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New England News
Mon December 30, 2013
Boy Scouts To Allow Openly Gay Youths In 2014
On January 1, openly gay youths will be allowed into the ranks of the Boy Scouts of America for the first time.
The Boy Scouts of America announced the policy change in May, with 61 percent of the roughly 1,200 voting members of the organization’s national council voting in favor. Under the policy, sponsor organizations can decide to disaffiliate with a troop or pack. Dr. Alexander Hunter is an Eagle Scout and the Pastor of the First Congregational Church in Dalton, Massachusetts. It is the sponsor organization for Troop 4, which was at one time the largest troop in the nation, but now has about two dozen scouts.
“The United Church of Christ encourages all congregations to be open and affirming in welcoming people and sponsoring Boy Scout troops,” said Hunter.
Of the roughly 110,000 scout units, 70 percent are sponsored by religious organizations. A majority of sponsors have maintained their ties. The Southern Baptist Convention has more than 45,000 affiliated churches across the country. It has made clear its disappointment with the BSA’s policy, but has left the decision of whether or not to disaffiliate with troops to the individual churches. Dr. Jim Guenther is the pastor of the affiliated Open Door Church, which opened its doors in March in Lee. The church does not sponsor a troop, but Guenther says the new policy would not discourage it from doing so.
“Someone who feels that they are homosexual, that individual, we want them to know that God loves them,” Guenther said. “God loves the homosexual just like he loves everybody else. So we would not want to give the idea that we would reject somebody that God loves.”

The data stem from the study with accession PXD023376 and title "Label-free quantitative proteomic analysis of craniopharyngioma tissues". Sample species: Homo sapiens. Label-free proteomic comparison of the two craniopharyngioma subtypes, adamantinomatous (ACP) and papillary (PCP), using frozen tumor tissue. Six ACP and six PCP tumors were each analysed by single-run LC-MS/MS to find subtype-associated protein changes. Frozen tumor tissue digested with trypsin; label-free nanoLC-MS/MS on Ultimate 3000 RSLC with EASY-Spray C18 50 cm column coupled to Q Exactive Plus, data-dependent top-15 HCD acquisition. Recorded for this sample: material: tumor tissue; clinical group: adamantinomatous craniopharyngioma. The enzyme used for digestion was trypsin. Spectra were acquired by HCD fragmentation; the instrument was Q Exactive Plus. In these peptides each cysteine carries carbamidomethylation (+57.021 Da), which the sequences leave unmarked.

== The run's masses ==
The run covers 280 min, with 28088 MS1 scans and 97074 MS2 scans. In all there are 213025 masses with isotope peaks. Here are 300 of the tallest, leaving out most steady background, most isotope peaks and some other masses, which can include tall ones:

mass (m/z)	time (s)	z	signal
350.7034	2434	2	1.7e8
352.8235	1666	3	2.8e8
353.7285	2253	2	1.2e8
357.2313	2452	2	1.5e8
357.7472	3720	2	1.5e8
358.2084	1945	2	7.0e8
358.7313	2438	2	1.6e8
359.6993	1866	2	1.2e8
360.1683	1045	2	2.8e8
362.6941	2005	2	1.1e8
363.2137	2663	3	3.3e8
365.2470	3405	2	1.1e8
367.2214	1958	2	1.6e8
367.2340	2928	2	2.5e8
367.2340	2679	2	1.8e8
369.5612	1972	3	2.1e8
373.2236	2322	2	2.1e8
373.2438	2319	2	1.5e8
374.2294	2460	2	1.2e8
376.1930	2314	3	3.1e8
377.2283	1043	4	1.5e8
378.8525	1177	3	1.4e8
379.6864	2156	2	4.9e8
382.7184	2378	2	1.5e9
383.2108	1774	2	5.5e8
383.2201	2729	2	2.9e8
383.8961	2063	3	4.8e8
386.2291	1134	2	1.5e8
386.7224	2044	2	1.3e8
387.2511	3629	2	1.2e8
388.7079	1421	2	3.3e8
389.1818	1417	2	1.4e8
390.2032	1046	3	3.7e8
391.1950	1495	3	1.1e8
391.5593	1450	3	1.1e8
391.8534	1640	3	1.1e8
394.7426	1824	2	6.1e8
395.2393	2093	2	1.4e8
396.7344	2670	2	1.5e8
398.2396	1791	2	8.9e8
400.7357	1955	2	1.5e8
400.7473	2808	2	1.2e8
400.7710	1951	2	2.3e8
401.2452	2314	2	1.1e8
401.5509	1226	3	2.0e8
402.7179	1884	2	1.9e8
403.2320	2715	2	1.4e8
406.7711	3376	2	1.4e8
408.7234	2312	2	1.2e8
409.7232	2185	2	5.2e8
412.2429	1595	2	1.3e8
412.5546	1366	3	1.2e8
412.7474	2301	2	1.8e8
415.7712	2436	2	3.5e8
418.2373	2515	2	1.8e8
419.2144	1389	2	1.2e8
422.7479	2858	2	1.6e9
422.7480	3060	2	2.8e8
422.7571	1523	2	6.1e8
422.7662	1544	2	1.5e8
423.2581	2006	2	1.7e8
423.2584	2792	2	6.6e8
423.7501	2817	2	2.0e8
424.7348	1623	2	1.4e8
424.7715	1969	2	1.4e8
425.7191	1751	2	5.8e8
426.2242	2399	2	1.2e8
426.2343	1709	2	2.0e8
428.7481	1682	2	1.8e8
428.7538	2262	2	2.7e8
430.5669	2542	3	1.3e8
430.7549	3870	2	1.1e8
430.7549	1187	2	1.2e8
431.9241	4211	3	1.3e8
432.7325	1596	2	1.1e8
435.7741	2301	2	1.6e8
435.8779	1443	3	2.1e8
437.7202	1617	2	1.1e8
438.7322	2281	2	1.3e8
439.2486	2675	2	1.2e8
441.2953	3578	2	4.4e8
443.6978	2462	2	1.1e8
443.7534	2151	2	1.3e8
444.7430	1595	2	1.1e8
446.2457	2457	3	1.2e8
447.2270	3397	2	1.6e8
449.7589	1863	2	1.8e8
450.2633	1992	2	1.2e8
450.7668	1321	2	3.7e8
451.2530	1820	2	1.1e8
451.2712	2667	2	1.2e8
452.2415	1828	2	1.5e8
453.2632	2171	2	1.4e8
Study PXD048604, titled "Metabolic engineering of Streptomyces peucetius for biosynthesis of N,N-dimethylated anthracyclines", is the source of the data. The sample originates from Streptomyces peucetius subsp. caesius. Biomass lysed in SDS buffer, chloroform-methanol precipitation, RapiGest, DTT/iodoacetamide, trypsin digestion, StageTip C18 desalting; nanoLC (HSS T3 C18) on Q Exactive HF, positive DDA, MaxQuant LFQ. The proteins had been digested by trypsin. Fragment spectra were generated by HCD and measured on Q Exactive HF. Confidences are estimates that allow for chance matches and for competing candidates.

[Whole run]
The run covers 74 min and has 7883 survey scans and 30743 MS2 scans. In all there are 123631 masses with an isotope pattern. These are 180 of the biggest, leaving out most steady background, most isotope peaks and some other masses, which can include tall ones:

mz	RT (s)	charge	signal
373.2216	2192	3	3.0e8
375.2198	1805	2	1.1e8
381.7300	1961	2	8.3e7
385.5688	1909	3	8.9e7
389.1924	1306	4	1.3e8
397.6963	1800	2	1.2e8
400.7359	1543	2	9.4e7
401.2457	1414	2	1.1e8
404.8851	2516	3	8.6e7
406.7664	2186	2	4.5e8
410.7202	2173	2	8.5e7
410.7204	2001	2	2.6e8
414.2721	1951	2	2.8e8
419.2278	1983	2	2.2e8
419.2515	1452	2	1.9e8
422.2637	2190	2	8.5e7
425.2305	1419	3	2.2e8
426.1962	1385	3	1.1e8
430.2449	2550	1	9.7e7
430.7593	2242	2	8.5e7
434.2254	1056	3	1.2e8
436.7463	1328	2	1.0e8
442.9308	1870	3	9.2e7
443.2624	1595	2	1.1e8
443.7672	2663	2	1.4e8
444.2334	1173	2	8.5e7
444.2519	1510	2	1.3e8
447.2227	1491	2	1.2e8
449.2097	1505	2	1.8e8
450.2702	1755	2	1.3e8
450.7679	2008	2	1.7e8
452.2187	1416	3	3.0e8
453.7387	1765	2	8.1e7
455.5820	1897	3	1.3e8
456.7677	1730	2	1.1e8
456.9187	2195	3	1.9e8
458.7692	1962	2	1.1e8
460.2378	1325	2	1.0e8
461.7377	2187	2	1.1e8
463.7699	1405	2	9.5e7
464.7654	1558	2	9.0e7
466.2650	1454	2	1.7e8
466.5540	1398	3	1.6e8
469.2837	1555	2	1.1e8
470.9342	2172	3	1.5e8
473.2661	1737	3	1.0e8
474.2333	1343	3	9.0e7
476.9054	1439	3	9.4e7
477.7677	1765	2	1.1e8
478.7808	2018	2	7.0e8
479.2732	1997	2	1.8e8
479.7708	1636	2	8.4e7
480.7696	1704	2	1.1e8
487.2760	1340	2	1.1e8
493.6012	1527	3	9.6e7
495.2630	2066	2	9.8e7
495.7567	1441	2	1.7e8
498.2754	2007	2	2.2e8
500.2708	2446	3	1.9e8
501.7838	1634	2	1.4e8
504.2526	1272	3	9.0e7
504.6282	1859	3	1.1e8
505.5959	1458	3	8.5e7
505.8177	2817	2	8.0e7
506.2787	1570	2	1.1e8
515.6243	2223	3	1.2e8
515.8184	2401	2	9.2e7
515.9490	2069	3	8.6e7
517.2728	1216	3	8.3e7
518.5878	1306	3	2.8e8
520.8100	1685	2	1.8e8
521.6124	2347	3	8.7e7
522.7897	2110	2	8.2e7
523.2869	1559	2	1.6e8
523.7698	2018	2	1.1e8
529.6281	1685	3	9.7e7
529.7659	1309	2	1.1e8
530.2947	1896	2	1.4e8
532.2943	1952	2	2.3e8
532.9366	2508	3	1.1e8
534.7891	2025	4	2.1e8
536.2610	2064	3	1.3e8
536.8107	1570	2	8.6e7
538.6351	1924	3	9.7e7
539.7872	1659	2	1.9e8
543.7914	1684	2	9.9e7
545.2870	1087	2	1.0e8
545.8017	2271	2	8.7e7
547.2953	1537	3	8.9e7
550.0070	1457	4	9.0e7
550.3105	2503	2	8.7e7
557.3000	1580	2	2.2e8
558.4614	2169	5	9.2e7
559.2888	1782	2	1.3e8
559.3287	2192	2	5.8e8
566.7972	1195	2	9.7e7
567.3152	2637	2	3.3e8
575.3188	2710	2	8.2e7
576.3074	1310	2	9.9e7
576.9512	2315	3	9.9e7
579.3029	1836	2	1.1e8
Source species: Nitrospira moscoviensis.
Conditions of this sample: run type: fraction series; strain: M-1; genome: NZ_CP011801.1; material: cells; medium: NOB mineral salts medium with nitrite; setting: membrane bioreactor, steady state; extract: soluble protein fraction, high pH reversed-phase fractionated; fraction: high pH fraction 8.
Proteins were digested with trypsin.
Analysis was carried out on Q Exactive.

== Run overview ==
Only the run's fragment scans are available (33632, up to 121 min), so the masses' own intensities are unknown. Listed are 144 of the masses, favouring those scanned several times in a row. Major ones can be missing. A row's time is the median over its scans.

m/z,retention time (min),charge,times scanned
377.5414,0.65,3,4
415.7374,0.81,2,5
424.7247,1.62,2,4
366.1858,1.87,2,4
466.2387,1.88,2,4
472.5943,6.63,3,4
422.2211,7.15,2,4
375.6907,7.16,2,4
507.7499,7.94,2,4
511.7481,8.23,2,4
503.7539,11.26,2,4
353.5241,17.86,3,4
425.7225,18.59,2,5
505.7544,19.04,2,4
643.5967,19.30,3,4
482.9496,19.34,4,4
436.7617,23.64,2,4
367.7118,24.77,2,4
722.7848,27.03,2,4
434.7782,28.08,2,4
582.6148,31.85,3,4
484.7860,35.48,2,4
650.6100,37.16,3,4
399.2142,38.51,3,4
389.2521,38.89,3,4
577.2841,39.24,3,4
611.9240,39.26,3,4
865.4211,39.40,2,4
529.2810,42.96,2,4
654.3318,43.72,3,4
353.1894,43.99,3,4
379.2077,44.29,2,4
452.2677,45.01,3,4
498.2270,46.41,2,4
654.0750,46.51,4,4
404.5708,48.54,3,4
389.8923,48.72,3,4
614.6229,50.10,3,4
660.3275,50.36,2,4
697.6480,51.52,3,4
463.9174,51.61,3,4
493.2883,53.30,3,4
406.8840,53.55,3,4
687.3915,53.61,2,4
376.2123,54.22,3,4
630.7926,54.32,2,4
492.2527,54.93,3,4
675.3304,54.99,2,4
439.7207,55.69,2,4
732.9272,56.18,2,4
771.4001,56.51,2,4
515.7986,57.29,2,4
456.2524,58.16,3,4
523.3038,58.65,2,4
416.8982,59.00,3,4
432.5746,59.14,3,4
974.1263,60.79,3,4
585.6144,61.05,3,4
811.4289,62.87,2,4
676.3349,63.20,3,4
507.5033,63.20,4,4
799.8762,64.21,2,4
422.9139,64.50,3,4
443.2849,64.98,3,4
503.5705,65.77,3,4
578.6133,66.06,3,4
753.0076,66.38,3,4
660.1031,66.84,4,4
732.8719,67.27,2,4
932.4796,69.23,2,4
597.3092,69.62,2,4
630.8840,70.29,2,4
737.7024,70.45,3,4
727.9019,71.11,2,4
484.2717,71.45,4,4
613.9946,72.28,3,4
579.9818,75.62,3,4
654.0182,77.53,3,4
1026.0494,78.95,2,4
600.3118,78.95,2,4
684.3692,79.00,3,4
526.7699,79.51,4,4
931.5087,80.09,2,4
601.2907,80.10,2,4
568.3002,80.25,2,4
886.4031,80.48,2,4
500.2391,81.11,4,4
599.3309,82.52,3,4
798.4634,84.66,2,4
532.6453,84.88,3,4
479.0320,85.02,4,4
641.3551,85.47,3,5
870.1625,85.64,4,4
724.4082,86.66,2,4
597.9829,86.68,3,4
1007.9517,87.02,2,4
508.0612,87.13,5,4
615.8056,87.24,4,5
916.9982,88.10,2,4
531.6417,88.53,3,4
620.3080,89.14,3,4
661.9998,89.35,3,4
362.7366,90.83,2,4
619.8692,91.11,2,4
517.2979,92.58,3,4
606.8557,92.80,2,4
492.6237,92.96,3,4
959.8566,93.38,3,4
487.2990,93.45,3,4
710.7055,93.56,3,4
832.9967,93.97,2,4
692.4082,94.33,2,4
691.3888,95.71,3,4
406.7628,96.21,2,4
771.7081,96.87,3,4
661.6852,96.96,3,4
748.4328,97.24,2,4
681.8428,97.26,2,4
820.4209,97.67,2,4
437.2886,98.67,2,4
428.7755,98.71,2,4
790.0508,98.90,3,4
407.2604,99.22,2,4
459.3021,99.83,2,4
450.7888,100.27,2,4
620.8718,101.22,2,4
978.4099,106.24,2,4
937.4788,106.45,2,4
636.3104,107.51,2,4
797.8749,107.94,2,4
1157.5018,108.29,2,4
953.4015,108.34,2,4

However, the BSA still does not allow openly gay leaders into its ranks.
“My larger concern would be if there was a troop leader that was homosexual because of the boys looking up to him,” Guenther said. “That lifestyle is something that the Bible speaks of. Homosexuality is referred to in the scripture as being wrong and so we certainly wouldn’t want to condone something that the scripture says is wrong. To support a troop that would have a gay leader, in my mind, would be doing exactly that.”
To better help implement the policy, the BSA is providing a pamphlet for unit leaders containing guidelines and answers to “frequently asked questions.” It says, “Each youth member is free as an individual to express his thoughts or take action on political or social questions, but he must not use Scouting’s official uniforms and insignia when doing so.” It also says, consistent with current practices, sleeping arrangements will be left up to unit leaders and parents. It adds the BSA has already been in the process of shifting to more private bathing arrangements than in the past. Jason Verchot is the president of the Berkshire Stonewall Community Coalition, which supports gay people of the Berkshires. He questions how open the policy really is.
“They’re not really trying to become more open or friendly,” Verchot said. “They’re just trying to calm down people a little bit.”
Guenther says it will continue to be a sensitive subject.
“It is a subject that I think churches have to be very cautious about,” Guenther said. “We don’t want to set aside the scripture and endorse something the scripture does not endorse. But neither do we want to be judges that are going to condemn someone that certainly we need to be ministering to.”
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